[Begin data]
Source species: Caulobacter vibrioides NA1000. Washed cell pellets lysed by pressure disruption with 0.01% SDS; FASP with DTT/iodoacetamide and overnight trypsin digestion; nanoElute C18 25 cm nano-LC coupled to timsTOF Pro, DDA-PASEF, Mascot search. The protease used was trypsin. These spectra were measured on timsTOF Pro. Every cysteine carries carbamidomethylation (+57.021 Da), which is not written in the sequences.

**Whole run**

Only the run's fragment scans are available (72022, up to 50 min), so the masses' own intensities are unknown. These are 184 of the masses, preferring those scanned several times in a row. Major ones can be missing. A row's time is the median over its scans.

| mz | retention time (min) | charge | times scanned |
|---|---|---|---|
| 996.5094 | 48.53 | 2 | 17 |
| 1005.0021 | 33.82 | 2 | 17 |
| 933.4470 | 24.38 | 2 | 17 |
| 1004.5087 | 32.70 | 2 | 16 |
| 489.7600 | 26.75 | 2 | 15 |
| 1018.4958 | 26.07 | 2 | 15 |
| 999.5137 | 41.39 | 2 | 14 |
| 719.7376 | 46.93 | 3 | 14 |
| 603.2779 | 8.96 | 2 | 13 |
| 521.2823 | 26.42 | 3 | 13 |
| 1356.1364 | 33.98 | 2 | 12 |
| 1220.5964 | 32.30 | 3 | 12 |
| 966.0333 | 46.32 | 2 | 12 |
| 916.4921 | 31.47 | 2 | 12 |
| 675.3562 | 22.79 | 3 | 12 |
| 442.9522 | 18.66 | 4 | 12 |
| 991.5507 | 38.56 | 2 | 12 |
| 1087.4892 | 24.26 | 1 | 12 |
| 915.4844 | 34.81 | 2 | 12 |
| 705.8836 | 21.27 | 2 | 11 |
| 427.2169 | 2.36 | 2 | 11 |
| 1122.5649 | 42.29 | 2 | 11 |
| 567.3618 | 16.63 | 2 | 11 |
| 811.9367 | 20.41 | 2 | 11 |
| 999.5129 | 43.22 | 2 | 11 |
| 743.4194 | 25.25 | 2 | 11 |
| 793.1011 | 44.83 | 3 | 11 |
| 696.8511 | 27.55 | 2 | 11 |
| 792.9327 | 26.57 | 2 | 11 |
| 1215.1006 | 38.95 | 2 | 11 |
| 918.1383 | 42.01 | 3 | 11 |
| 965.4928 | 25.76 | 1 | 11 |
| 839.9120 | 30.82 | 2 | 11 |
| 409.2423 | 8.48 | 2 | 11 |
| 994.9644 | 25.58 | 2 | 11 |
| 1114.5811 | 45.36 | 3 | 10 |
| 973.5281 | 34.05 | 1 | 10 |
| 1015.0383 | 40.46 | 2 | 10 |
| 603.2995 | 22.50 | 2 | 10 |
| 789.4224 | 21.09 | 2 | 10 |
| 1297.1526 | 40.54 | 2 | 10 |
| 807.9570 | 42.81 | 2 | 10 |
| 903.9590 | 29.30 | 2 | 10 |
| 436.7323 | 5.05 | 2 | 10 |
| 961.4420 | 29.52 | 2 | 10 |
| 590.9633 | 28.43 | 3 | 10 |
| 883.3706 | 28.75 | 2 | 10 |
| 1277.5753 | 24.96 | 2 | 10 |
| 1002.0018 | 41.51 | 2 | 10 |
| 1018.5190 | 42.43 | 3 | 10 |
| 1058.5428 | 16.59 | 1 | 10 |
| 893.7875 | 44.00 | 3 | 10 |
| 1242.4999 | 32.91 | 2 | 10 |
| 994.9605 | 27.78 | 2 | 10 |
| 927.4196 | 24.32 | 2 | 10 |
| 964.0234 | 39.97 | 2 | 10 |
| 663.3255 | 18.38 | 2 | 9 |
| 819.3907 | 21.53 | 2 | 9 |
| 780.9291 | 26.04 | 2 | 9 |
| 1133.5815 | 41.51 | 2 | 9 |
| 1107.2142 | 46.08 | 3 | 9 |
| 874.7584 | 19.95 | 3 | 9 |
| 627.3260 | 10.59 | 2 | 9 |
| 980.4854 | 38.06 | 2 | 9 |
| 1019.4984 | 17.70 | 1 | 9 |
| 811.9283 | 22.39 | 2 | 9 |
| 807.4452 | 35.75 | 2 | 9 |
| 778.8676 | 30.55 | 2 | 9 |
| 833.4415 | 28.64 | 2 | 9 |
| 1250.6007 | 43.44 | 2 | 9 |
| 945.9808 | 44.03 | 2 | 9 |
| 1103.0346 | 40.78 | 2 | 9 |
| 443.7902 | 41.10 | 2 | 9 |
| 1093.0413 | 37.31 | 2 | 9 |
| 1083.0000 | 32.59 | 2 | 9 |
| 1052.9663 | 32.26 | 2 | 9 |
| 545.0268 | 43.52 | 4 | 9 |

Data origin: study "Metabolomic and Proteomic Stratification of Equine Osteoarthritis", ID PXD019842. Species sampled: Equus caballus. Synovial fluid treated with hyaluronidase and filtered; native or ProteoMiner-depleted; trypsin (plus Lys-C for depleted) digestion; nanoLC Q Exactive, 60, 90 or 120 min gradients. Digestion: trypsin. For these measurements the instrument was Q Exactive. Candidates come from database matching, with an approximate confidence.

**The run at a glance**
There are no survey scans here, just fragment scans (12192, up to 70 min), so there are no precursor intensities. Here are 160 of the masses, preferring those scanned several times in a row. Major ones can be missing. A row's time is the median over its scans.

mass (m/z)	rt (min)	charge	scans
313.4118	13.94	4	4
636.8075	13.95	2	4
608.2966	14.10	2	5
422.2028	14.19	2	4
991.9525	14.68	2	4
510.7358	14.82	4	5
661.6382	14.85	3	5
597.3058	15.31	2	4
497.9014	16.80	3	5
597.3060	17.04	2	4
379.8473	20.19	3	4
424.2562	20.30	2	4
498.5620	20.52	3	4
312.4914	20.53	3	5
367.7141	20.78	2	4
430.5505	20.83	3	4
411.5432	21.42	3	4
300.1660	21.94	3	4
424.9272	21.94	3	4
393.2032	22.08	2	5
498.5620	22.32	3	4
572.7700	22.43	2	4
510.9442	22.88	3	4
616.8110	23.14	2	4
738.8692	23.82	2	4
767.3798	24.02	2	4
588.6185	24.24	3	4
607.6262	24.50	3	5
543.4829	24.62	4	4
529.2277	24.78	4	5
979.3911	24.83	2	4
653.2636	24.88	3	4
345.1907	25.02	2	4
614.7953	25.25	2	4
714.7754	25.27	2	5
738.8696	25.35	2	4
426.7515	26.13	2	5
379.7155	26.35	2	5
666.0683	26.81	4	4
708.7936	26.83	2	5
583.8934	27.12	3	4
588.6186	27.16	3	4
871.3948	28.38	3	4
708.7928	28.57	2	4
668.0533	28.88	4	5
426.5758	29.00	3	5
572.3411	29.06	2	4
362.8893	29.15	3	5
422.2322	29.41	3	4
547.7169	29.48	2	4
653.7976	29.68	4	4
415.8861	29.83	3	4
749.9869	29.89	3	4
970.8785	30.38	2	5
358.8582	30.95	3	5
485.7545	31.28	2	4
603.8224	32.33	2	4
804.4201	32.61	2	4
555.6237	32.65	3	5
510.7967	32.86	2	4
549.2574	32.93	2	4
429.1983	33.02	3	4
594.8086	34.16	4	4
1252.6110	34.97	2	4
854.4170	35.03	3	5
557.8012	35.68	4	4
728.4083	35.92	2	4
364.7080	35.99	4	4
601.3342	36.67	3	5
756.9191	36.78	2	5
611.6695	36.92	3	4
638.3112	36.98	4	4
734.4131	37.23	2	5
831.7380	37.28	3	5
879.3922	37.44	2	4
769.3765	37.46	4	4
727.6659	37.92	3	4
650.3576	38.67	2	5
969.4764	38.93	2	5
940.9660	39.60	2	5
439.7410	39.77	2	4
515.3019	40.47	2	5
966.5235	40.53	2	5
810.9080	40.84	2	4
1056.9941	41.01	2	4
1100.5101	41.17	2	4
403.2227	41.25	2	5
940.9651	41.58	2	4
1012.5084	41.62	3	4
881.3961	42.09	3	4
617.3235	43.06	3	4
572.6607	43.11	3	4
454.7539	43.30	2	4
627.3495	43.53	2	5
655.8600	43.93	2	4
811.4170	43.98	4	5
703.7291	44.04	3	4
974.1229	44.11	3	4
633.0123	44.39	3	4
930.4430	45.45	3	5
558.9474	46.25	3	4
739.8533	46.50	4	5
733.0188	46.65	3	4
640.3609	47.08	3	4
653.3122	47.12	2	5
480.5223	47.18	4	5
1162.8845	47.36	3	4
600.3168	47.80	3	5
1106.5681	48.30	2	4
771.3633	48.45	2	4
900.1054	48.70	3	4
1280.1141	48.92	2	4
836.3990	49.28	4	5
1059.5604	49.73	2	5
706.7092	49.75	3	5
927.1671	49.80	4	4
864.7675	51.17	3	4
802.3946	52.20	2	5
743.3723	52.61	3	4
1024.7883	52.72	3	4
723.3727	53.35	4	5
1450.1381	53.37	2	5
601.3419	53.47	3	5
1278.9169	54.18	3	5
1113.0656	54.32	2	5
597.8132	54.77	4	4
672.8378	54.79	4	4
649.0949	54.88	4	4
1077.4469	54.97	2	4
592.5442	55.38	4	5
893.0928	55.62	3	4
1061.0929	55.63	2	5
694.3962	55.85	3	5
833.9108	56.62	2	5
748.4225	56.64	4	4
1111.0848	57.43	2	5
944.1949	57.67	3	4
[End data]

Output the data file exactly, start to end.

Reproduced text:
Source species: Caulobacter vibrioides NA1000. Washed cell pellets lysed by pressure disruption with 0.01% SDS; FASP with DTT/iodoacetamide and overnight trypsin digestion; nanoElute C18 25 cm nano-LC coupled to timsTOF Pro, DDA-PASEF, Mascot search. The protease used was trypsin. These spectra were measured on timsTOF Pro. Every cysteine carries carbamidomethylation (+57.021 Da), which is not written in the sequences.

**Whole run**

Only the run's fragment scans are available (72022, up to 50 min), so the masses' own intensities are unknown. These are 184 of the masses, preferring those scanned several times in a row. Major ones can be missing. A row's time is the median over its scans.

| mz | retention time (min) | charge | times scanned |
|---|---|---|---|
| 996.5094 | 48.53 | 2 | 17 |
| 1005.0021 | 33.82 | 2 | 17 |
| 933.4470 | 24.38 | 2 | 17 |
| 1004.5087 | 32.70 | 2 | 16 |
| 489.7600 | 26.75 | 2 | 15 |
| 1018.4958 | 26.07 | 2 | 15 |
| 999.5137 | 41.39 | 2 | 14 |
| 719.7376 | 46.93 | 3 | 14 |
| 603.2779 | 8.96 | 2 | 13 |
| 521.2823 | 26.42 | 3 | 13 |
| 1356.1364 | 33.98 | 2 | 12 |
| 1220.5964 | 32.30 | 3 | 12 |
| 966.0333 | 46.32 | 2 | 12 |
| 916.4921 | 31.47 | 2 | 12 |
| 675.3562 | 22.79 | 3 | 12 |
| 442.9522 | 18.66 | 4 | 12 |
| 991.5507 | 38.56 | 2 | 12 |
| 1087.4892 | 24.26 | 1 | 12 |
| 915.4844 | 34.81 | 2 | 12 |
| 705.8836 | 21.27 | 2 | 11 |
| 427.2169 | 2.36 | 2 | 11 |
| 1122.5649 | 42.29 | 2 | 11 |
| 567.3618 | 16.63 | 2 | 11 |
| 811.9367 | 20.41 | 2 | 11 |
| 999.5129 | 43.22 | 2 | 11 |
| 743.4194 | 25.25 | 2 | 11 |
| 793.1011 | 44.83 | 3 | 11 |
| 696.8511 | 27.55 | 2 | 11 |
| 792.9327 | 26.57 | 2 | 11 |
| 1215.1006 | 38.95 | 2 | 11 |
| 918.1383 | 42.01 | 3 | 11 |
| 965.4928 | 25.76 | 1 | 11 |
| 839.9120 | 30.82 | 2 | 11 |
| 409.2423 | 8.48 | 2 | 11 |
| 994.9644 | 25.58 | 2 | 11 |
| 1114.5811 | 45.36 | 3 | 10 |
| 973.5281 | 34.05 | 1 | 10 |
| 1015.0383 | 40.46 | 2 | 10 |
| 603.2995 | 22.50 | 2 | 10 |
| 789.4224 | 21.09 | 2 | 10 |
| 1297.1526 | 40.54 | 2 | 10 |
| 807.9570 | 42.81 | 2 | 10 |
| 903.9590 | 29.30 | 2 | 10 |
| 436.7323 | 5.05 | 2 | 10 |
| 961.4420 | 29.52 | 2 | 10 |
| 590.9633 | 28.43 | 3 | 10 |
| 883.3706 | 28.75 | 2 | 10 |
| 1277.5753 | 24.96 | 2 | 10 |
| 1002.0018 | 41.51 | 2 | 10 |
| 1018.5190 | 42.43 | 3 | 10 |
| 1058.5428 | 16.59 | 1 | 10 |
| 893.7875 | 44.00 | 3 | 10 |
| 1242.4999 | 32.91 | 2 | 10 |
| 994.9605 | 27.78 | 2 | 10 |
| 927.4196 | 24.32 | 2 | 10 |
| 964.0234 | 39.97 | 2 | 10 |
| 663.3255 | 18.38 | 2 | 9 |
| 819.3907 | 21.53 | 2 | 9 |
| 780.9291 | 26.04 | 2 | 9 |
| 1133.5815 | 41.51 | 2 | 9 |
| 1107.2142 | 46.08 | 3 | 9 |
| 874.7584 | 19.95 | 3 | 9 |
| 627.3260 | 10.59 | 2 | 9 |
| 980.4854 | 38.06 | 2 | 9 |
| 1019.4984 | 17.70 | 1 | 9 |
| 811.9283 | 22.39 | 2 | 9 |
| 807.4452 | 35.75 | 2 | 9 |
| 778.8676 | 30.55 | 2 | 9 |
| 833.4415 | 28.64 | 2 | 9 |
| 1250.6007 | 43.44 | 2 | 9 |
| 945.9808 | 44.03 | 2 | 9 |
| 1103.0346 | 40.78 | 2 | 9 |
| 443.7902 | 41.10 | 2 | 9 |
| 1093.0413 | 37.31 | 2 | 9 |
| 1083.0000 | 32.59 | 2 | 9 |
| 1052.9663 | 32.26 | 2 | 9 |
| 545.0268 | 43.52 | 4 | 9 |

Data origin: study "Metabolomic and Proteomic Stratification of Equine Osteoarthritis", ID PXD019842. Species sampled: Equus caballus. Synovial fluid treated with hyaluronidase and filtered; native or ProteoMiner-depleted; trypsin (plus Lys-C for depleted) digestion; nanoLC Q Exactive, 60, 90 or 120 min gradients. Digestion: trypsin. For these measurements the instrument was Q Exactive. Candidates come from database matching, with an approximate confidence.

**The run at a glance**
There are no survey scans here, just fragment scans (12192, up to 70 min), so there are no precursor intensities. Here are 160 of the masses, preferring those scanned several times in a row. Major ones can be missing. A row's time is the median over its scans.

mass (m/z)	rt (min)	charge	scans
313.4118	13.94	4	4
636.8075	13.95	2	4
608.2966	14.10	2	5
422.2028	14.19	2	4
991.9525	14.68	2	4
510.7358	14.82	4	5
661.6382	14.85	3	5
597.3058	15.31	2	4
497.9014	16.80	3	5
597.3060	17.04	2	4
379.8473	20.19	3	4
424.2562	20.30	2	4
498.5620	20.52	3	4
312.4914	20.53	3	5
367.7141	20.78	2	4
430.5505	20.83	3	4
411.5432	21.42	3	4
300.1660	21.94	3	4
424.9272	21.94	3	4
393.2032	22.08	2	5
498.5620	22.32	3	4
572.7700	22.43	2	4
510.9442	22.88	3	4
616.8110	23.14	2	4
738.8692	23.82	2	4
767.3798	24.02	2	4
588.6185	24.24	3	4
607.6262	24.50	3	5
543.4829	24.62	4	4
529.2277	24.78	4	5
979.3911	24.83	2	4
653.2636	24.88	3	4
345.1907	25.02	2	4
614.7953	25.25	2	4
714.7754	25.27	2	5
738.8696	25.35	2	4
426.7515	26.13	2	5
379.7155	26.35	2	5
666.0683	26.81	4	4
708.7936	26.83	2	5
583.8934	27.12	3	4
588.6186	27.16	3	4
871.3948	28.38	3	4
708.7928	28.57	2	4
668.0533	28.88	4	5
426.5758	29.00	3	5
572.3411	29.06	2	4
362.8893	29.15	3	5
422.2322	29.41	3	4
547.7169	29.48	2	4
653.7976	29.68	4	4
415.8861	29.83	3	4
749.9869	29.89	3	4
970.8785	30.38	2	5
358.8582	30.95	3	5
485.7545	31.28	2	4
603.8224	32.33	2	4
804.4201	32.61	2	4
555.6237	32.65	3	5
510.7967	32.86	2	4
549.2574	32.93	2	4
429.1983	33.02	3	4
594.8086	34.16	4	4
1252.6110	34.97	2	4
854.4170	35.03	3	5
557.8012	35.68	4	4
728.4083	35.92	2	4
364.7080	35.99	4	4
601.3342	36.67	3	5
756.9191	36.78	2	5
611.6695	36.92	3	4
638.3112	36.98	4	4
734.4131	37.23	2	5
831.7380	37.28	3	5
879.3922	37.44	2	4
769.3765	37.46	4	4
727.6659	37.92	3	4
650.3576	38.67	2	5
969.4764	38.93	2	5
940.9660	39.60	2	5
439.7410	39.77	2	4
515.3019	40.47	2	5
966.5235	40.53	2	5
810.9080	40.84	2	4
1056.9941	41.01	2	4
1100.5101	41.17	2	4
403.2227	41.25	2	5
940.9651	41.58	2	4
1012.5084	41.62	3	4
881.3961	42.09	3	4
617.3235	43.06	3	4
572.6607	43.11	3	4
454.7539	43.30	2	4
627.3495	43.53	2	5
655.8600	43.93	2	4
811.4170	43.98	4	5
703.7291	44.04	3	4
974.1229	44.11	3	4
633.0123	44.39	3	4
930.4430	45.45	3	5
558.9474	46.25	3	4
739.8533	46.50	4	5
733.0188	46.65	3	4
640.3609	47.08	3	4
653.3122	47.12	2	5
480.5223	47.18	4	5
1162.8845	47.36	3	4
600.3168	47.80	3	5
1106.5681	48.30	2	4
771.3633	48.45	2	4
900.1054	48.70	3	4
1280.1141	48.92	2	4
836.3990	49.28	4	5
1059.5604	49.73	2	5
706.7092	49.75	3	5
927.1671	49.80	4	4
864.7675	51.17	3	4
802.3946	52.20	2	5
743.3723	52.61	3	4
1024.7883	52.72	3	4
723.3727	53.35	4	5
1450.1381	53.37	2	5
601.3419	53.47	3	5
1278.9169	54.18	3	5
1113.0656	54.32	2	5
597.8132	54.77	4	4
672.8378	54.79	4	4
649.0949	54.88	4	4
1077.4469	54.97	2	4
592.5442	55.38	4	5
893.0928	55.62	3	4
1061.0929	55.63	2	5
694.3962	55.85	3	5
833.9108	56.62	2	5
748.4225	56.64	4	4
1111.0848	57.43	2	5
944.1949	57.67	3	4